The final presidential debate didn’t go well for Trump — and it looks like he knows it

Holly Baxter
·5-min read
Democratic presidential candidate former Vice President Joe Biden holds up a mask as President Donald Trump takes notes during the second and final presidential debate Thursday, Oct. 22, 2020, at Belmont University in Nashville, Tenn. (AP Photo/Morry Gash, Pool) (AP)
Democratic presidential candidate former Vice President Joe Biden holds up a mask as President Donald Trump takes notes during the second and final presidential debate Thursday, Oct. 22, 2020, at Belmont University in Nashville, Tenn. (AP Photo/Morry Gash, Pool) (AP)

The final debate of the 2020 presidential election was a much more sensible affair than its predecessors — but when it had its moments, it really had its moments. “I’m the least racist person in this room,” said Trump confidently to NBC’s Kristen Walker, the Black woman moderating. “New York is a ghost town,” he announced halfway through, as a tumbleweed very much didn’t go passing by my window in Brooklyn. “I take full responsibility,” he said, of the coronavirus pandemic, before immediately following up with, “It’s not my fault.”

Trump’s attacks on Biden rarely landed tonight, perhaps because he’s most effective when he can throw people off and the muted mics took away that opportunity. “Don’t pretend like you’re some innocent baby” frankly sounded like an insult from kindergarten. “He doesn’t come from Scranton” was another strange aside, considering Biden was born in Scranton and then raised in another, similar town he’d already also talked about (Claymont in Delaware.) “Joe has this thing about living in a basement” was old and tired; claims about Hunter Biden had so little detail as to seem like ridiculous bluster; “You do live very well, Joe, with houses all over the place” was laughable out of the mouth of a man whose multiple properties include a tower in New York City with a golden elevator.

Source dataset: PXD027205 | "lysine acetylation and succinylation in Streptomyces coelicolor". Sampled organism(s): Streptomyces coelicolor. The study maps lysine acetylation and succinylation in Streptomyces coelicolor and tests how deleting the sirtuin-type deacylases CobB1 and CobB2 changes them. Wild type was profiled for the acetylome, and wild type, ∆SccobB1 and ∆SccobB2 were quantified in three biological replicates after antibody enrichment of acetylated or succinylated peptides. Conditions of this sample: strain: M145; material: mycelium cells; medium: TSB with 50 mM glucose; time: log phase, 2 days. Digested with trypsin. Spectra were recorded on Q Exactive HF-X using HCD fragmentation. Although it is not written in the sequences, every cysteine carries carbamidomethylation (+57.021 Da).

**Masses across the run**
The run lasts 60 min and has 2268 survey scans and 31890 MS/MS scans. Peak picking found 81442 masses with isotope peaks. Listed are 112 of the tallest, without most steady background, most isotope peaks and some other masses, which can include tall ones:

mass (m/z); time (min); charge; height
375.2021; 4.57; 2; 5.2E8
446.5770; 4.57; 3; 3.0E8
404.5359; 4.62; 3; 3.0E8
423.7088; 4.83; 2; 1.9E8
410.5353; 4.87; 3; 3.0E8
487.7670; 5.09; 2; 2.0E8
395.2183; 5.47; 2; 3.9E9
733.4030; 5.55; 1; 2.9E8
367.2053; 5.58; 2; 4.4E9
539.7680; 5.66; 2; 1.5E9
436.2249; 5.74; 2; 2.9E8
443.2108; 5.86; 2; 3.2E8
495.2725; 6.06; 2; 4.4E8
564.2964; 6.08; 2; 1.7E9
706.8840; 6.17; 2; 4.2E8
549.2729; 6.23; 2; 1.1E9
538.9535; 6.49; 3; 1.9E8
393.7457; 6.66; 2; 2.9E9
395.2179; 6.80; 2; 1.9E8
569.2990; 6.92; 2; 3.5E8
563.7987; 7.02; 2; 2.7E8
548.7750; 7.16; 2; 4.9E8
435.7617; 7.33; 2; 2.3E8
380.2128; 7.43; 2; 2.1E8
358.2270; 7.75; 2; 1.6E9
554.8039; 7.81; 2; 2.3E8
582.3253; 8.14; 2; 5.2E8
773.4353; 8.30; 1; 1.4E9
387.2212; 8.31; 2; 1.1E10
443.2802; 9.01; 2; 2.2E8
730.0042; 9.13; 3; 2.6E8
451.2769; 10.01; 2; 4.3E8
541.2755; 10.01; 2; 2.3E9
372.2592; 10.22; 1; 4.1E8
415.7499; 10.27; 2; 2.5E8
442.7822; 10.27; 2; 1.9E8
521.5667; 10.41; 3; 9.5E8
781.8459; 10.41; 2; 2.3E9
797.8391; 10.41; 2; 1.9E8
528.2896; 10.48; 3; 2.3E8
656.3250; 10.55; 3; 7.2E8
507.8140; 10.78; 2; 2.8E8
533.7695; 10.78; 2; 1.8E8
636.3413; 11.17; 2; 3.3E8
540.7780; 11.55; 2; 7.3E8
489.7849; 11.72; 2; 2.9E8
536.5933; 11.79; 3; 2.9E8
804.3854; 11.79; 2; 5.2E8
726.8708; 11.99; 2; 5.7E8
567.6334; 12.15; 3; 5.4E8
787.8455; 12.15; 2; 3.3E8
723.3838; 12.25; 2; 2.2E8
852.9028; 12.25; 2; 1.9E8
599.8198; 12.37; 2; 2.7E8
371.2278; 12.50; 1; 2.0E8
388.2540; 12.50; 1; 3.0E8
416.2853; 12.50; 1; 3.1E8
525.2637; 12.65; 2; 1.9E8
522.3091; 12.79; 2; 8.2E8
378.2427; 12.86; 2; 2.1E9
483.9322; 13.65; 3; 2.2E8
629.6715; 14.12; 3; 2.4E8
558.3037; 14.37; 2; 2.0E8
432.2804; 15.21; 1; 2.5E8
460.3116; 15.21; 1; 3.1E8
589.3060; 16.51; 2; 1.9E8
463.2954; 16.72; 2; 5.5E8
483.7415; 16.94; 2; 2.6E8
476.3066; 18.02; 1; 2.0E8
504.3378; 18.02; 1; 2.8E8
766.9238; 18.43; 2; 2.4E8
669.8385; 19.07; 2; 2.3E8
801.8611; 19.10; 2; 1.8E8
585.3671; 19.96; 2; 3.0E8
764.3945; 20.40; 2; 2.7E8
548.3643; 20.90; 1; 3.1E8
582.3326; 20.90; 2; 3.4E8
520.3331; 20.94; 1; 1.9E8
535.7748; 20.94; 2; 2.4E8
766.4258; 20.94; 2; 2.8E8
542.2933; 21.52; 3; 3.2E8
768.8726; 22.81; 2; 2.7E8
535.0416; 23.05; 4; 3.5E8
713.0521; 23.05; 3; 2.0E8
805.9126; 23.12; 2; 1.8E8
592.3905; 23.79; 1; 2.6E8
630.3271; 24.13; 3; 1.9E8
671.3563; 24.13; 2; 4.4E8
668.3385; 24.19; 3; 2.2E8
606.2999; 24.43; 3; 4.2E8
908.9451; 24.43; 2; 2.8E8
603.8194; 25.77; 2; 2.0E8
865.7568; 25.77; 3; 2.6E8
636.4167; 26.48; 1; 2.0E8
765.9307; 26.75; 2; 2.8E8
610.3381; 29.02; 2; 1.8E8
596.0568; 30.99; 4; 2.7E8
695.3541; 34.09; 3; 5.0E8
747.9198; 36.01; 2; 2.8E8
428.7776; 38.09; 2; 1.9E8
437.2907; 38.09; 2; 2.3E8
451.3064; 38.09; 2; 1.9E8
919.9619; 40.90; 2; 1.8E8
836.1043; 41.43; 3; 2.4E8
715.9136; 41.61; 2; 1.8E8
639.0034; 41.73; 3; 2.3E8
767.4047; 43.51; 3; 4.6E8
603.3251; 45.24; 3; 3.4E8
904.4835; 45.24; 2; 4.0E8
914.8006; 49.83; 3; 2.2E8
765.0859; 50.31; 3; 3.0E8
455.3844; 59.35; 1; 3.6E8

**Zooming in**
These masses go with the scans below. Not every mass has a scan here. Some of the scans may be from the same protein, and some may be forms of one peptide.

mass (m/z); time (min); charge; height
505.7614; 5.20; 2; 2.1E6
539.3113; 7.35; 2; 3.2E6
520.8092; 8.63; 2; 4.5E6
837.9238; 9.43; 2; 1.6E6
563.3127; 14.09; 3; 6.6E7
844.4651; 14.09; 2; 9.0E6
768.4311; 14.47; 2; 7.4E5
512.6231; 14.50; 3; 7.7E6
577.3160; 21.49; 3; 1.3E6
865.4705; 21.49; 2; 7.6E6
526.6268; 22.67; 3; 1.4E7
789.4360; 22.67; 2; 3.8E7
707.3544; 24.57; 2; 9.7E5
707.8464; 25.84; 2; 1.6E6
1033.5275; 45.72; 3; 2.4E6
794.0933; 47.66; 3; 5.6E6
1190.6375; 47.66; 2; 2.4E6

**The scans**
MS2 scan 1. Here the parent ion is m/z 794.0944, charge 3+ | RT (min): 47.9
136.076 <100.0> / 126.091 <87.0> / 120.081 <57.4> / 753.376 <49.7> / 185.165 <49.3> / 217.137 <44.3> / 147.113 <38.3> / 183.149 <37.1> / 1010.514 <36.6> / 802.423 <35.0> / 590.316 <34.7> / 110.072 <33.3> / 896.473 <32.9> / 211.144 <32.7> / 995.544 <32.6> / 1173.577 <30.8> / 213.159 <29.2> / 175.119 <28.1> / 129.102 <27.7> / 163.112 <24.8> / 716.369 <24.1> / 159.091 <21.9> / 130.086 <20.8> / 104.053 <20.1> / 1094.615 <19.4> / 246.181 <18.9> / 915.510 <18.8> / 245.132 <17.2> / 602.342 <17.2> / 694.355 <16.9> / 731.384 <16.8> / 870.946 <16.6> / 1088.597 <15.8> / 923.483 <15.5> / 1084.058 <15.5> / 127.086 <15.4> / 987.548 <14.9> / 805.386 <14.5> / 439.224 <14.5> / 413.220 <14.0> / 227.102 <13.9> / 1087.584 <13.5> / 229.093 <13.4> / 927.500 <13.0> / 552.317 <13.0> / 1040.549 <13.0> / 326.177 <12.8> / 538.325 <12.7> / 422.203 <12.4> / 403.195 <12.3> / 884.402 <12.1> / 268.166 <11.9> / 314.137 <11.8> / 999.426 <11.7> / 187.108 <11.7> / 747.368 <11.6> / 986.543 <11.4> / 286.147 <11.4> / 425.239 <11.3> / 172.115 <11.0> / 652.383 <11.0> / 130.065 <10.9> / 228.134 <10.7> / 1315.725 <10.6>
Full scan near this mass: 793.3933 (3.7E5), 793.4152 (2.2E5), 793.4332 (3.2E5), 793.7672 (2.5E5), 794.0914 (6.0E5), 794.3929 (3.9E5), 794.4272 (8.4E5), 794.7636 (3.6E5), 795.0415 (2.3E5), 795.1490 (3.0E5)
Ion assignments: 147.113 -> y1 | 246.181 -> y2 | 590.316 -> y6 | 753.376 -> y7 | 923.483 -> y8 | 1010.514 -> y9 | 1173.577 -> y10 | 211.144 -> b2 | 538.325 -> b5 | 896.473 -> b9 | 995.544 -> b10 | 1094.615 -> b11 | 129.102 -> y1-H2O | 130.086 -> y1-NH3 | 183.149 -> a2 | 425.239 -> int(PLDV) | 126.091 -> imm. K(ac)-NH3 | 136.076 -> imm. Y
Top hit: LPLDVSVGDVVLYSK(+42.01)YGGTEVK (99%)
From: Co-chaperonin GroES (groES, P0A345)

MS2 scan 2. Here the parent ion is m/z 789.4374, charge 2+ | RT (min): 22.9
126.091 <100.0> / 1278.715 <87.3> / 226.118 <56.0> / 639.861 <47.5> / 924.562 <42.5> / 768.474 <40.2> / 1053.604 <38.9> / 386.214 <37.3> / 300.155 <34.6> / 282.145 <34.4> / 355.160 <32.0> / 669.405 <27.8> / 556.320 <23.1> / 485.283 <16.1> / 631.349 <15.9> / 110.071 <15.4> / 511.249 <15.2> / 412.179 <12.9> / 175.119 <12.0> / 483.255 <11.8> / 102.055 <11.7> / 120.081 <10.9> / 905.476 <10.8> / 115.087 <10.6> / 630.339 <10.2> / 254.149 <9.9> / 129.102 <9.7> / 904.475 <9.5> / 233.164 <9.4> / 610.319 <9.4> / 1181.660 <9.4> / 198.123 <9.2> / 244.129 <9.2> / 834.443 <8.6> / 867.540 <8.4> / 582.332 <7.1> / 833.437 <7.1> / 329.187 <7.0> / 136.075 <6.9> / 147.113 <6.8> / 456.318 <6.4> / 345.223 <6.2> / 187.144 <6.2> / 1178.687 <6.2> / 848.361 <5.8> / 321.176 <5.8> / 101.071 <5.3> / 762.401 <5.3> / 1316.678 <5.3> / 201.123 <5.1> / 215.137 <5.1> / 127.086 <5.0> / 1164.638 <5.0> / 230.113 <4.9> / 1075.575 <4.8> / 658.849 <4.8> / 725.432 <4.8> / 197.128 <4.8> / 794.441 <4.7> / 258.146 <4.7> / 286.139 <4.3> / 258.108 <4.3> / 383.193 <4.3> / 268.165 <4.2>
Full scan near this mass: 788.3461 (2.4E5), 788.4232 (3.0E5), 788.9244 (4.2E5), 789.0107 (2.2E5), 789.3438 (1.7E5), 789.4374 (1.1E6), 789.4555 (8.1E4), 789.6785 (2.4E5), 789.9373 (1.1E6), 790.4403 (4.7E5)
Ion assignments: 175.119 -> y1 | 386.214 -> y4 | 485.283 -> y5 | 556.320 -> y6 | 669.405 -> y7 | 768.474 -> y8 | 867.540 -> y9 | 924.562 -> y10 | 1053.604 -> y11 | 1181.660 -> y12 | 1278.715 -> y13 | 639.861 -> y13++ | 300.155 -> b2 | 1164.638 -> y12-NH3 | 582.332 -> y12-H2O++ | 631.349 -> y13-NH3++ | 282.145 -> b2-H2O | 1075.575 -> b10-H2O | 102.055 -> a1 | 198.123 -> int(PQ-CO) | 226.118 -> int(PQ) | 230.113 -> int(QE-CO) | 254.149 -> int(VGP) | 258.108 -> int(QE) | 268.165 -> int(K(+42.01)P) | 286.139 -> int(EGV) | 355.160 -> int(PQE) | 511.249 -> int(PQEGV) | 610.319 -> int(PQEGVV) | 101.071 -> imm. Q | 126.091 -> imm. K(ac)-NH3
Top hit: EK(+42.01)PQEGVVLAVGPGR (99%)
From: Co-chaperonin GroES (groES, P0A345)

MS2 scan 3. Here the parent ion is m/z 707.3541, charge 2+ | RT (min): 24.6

Ultimately, this election comes down to two rich and extraordinary people trying their hardest to position themselves as the American everyman. It’s disingenuous from them both, but it’s especially disingenuous from Trump. Like his claims about Biden’s “shady family”, the hypocrisy is laughable and only reflects badly on him. “He’s a very confused guy. He thinks he’s running against someone else,” said Biden, about halfway into the debate, when Trump had just delivered a tirade about socialism and Bernie Sanders. He was right in more than one sense: When Trump doesn’t attack the ghost of Bernie, he attacks the ghost of Hillary Clinton with claims about political dynasties and DC bureaucrats. It doesn’t work. Polling shows it hasn’t been working for a good few months.

Biden, who has been civil but uninspiring through a lot of the public performances thus far, came out swinging today. The soundbites he had prepared and the ones that were clearly off-the-cuff were well-timed and effective. A clearly rehearsed speech about the soul of the nation and choosing “science over fiction, hope over fear” rounded off the debate much better than Trump’s word salad about the “China plague”. “Instead of being in a sand trap on his golf course, he should have negotiated” about a pandemic package with Democrats, Biden added, in another moment that seemed scripted but nevertheless packed a punch. Twice he managed to get in that he doesn’t “think in red states or blue states, I think of the United States,” which is a line he’s deployed before but always gets across the right sentiment and seems to be playing well with voters.